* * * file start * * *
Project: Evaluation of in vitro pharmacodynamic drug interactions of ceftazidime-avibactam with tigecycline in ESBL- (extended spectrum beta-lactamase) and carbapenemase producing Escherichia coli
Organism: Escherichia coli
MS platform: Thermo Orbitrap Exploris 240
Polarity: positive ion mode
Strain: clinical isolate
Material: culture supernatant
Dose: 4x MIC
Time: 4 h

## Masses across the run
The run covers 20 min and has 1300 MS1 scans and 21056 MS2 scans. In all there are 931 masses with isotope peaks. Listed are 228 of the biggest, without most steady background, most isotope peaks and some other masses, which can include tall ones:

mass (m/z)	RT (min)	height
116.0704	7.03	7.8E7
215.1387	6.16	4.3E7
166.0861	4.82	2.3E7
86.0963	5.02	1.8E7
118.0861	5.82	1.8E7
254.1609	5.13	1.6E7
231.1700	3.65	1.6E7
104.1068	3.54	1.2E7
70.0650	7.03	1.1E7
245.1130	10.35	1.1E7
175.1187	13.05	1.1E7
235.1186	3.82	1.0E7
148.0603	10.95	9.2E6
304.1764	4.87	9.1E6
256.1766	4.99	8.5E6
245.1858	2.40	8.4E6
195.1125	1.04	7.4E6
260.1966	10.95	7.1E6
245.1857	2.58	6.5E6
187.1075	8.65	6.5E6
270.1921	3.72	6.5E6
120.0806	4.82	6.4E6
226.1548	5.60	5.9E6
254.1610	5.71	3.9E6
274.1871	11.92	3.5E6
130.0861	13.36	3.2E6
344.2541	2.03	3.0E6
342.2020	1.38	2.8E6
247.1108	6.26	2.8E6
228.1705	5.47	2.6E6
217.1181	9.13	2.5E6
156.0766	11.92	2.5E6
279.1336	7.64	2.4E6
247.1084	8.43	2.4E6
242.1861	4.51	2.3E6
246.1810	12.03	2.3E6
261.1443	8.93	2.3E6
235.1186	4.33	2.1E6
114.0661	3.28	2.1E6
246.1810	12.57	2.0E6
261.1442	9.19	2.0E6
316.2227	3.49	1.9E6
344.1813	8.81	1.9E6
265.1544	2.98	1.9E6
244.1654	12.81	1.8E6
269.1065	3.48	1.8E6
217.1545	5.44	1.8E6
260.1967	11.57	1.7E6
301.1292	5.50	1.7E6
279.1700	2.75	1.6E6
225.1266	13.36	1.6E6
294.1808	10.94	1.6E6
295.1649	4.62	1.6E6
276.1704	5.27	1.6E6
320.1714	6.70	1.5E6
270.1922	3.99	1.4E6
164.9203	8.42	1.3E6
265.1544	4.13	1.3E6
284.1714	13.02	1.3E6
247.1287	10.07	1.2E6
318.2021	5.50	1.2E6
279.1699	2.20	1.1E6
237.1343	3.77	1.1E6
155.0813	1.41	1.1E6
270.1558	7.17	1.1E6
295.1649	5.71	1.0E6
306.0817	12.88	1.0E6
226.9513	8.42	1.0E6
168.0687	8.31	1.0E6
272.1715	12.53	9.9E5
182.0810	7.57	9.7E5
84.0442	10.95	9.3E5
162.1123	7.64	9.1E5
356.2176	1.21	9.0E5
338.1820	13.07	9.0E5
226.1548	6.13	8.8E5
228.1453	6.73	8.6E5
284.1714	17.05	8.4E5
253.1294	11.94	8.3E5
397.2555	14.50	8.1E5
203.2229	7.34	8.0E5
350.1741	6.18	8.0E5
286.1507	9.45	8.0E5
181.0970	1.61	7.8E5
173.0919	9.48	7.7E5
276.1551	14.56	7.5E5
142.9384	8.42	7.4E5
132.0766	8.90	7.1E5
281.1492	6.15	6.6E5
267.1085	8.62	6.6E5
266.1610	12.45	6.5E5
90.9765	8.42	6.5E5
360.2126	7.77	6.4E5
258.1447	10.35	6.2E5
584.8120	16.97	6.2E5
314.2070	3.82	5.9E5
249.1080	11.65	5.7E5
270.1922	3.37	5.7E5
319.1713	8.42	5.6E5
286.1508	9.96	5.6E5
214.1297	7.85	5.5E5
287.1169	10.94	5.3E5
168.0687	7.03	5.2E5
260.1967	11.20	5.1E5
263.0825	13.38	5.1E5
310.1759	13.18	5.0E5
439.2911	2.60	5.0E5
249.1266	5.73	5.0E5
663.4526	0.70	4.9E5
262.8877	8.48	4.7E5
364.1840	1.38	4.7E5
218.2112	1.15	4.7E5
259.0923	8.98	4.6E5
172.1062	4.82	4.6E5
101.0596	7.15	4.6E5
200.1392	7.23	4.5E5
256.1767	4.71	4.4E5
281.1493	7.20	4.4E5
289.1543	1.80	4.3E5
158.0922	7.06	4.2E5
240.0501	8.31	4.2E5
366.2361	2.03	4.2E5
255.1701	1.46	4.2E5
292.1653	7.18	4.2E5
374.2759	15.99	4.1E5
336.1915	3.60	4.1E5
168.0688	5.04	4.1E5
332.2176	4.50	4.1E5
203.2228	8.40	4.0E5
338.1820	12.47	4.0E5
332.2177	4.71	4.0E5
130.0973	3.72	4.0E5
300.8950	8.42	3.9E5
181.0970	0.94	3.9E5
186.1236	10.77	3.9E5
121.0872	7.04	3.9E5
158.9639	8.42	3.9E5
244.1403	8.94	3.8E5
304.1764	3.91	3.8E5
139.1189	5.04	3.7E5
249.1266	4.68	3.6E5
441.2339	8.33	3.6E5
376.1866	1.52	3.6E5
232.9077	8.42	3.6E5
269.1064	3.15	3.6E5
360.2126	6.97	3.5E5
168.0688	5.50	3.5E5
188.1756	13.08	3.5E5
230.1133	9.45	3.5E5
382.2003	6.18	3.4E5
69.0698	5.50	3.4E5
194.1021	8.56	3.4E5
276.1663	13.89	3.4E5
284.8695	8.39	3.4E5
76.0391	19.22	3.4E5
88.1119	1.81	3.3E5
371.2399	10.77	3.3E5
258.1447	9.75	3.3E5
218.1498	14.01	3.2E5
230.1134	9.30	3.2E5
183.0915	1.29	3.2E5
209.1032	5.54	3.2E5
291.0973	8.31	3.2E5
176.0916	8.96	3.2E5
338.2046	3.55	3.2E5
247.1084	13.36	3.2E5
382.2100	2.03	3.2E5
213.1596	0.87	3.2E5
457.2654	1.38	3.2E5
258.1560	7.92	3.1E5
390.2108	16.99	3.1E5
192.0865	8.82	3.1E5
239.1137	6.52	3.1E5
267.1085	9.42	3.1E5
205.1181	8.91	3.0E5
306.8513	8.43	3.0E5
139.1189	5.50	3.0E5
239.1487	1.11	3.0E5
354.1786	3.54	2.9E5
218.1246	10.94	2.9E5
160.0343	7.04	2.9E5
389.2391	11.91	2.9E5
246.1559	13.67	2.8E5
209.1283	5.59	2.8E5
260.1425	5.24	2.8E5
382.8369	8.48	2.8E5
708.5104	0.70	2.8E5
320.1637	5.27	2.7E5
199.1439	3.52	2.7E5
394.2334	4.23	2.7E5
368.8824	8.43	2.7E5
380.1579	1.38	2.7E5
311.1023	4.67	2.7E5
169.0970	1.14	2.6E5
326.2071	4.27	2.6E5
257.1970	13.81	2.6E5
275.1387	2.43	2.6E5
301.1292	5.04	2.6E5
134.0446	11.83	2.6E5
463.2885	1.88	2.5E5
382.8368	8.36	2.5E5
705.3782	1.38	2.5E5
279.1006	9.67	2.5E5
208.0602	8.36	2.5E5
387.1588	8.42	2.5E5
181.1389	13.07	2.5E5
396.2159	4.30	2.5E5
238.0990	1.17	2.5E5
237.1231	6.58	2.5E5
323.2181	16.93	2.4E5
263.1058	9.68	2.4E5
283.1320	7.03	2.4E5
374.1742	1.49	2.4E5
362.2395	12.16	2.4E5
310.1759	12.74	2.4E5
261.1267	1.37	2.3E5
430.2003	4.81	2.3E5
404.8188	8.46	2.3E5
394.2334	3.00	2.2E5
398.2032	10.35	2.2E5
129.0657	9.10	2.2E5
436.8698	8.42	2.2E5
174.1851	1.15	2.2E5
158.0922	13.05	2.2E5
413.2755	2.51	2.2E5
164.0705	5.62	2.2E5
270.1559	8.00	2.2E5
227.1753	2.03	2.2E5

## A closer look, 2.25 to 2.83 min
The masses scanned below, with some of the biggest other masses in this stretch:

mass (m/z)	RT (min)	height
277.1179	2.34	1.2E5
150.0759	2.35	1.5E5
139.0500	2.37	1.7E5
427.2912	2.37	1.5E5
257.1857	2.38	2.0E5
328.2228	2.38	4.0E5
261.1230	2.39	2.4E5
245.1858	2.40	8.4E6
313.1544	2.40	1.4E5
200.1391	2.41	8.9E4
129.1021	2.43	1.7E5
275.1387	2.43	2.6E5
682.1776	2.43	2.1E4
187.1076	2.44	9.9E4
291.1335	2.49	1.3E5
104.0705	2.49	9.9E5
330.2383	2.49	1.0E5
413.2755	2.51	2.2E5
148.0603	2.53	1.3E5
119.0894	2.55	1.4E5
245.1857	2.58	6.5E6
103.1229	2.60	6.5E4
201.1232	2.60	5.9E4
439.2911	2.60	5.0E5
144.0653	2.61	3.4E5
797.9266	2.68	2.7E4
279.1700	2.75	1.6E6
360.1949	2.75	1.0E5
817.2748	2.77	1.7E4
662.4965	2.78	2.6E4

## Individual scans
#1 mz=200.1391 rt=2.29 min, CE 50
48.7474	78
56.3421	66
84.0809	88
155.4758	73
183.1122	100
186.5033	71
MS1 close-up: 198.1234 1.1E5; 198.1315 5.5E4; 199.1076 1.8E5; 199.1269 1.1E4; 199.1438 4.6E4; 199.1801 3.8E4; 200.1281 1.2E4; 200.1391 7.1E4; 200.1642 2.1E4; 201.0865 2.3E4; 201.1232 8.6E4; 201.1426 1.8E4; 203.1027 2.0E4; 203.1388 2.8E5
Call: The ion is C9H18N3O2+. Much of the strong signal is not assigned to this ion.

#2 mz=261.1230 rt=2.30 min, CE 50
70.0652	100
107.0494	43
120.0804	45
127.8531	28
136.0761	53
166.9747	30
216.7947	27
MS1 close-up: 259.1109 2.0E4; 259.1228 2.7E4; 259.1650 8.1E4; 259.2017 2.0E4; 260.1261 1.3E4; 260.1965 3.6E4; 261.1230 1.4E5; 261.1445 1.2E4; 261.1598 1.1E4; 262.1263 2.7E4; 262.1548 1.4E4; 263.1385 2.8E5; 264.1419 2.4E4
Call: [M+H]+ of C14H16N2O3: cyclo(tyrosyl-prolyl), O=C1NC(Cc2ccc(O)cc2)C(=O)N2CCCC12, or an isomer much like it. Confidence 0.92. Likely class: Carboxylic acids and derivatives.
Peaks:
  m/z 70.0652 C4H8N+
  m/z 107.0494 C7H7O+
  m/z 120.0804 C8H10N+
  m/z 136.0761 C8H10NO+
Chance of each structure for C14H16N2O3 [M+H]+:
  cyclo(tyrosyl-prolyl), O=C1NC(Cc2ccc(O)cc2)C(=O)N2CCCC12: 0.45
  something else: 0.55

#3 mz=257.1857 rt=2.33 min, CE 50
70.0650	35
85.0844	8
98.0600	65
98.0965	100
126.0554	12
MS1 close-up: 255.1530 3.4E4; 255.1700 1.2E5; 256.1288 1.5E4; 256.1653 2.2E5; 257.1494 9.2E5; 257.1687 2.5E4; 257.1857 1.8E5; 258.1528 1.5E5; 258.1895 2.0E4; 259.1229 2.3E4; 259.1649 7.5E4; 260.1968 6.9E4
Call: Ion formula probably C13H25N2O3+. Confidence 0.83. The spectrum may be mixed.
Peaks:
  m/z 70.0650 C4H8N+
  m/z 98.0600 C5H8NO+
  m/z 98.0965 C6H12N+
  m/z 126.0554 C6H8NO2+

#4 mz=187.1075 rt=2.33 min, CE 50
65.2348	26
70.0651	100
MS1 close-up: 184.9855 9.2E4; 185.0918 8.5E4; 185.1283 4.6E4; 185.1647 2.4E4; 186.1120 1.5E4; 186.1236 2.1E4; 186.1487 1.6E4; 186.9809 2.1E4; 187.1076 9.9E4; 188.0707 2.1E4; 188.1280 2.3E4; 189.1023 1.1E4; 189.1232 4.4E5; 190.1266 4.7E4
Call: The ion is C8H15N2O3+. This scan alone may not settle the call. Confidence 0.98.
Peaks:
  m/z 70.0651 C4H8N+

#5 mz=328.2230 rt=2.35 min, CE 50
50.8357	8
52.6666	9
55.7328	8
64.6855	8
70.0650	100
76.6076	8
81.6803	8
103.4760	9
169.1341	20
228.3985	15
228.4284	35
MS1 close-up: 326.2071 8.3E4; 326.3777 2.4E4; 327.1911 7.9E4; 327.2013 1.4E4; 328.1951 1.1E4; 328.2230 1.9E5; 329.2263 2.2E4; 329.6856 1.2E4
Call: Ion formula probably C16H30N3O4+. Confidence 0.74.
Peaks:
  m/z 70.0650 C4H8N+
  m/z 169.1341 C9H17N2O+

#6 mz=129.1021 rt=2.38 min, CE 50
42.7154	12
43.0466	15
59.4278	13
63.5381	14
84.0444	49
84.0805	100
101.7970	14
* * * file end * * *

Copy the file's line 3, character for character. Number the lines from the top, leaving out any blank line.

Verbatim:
MS platform: Thermo Orbitrap Exploris 240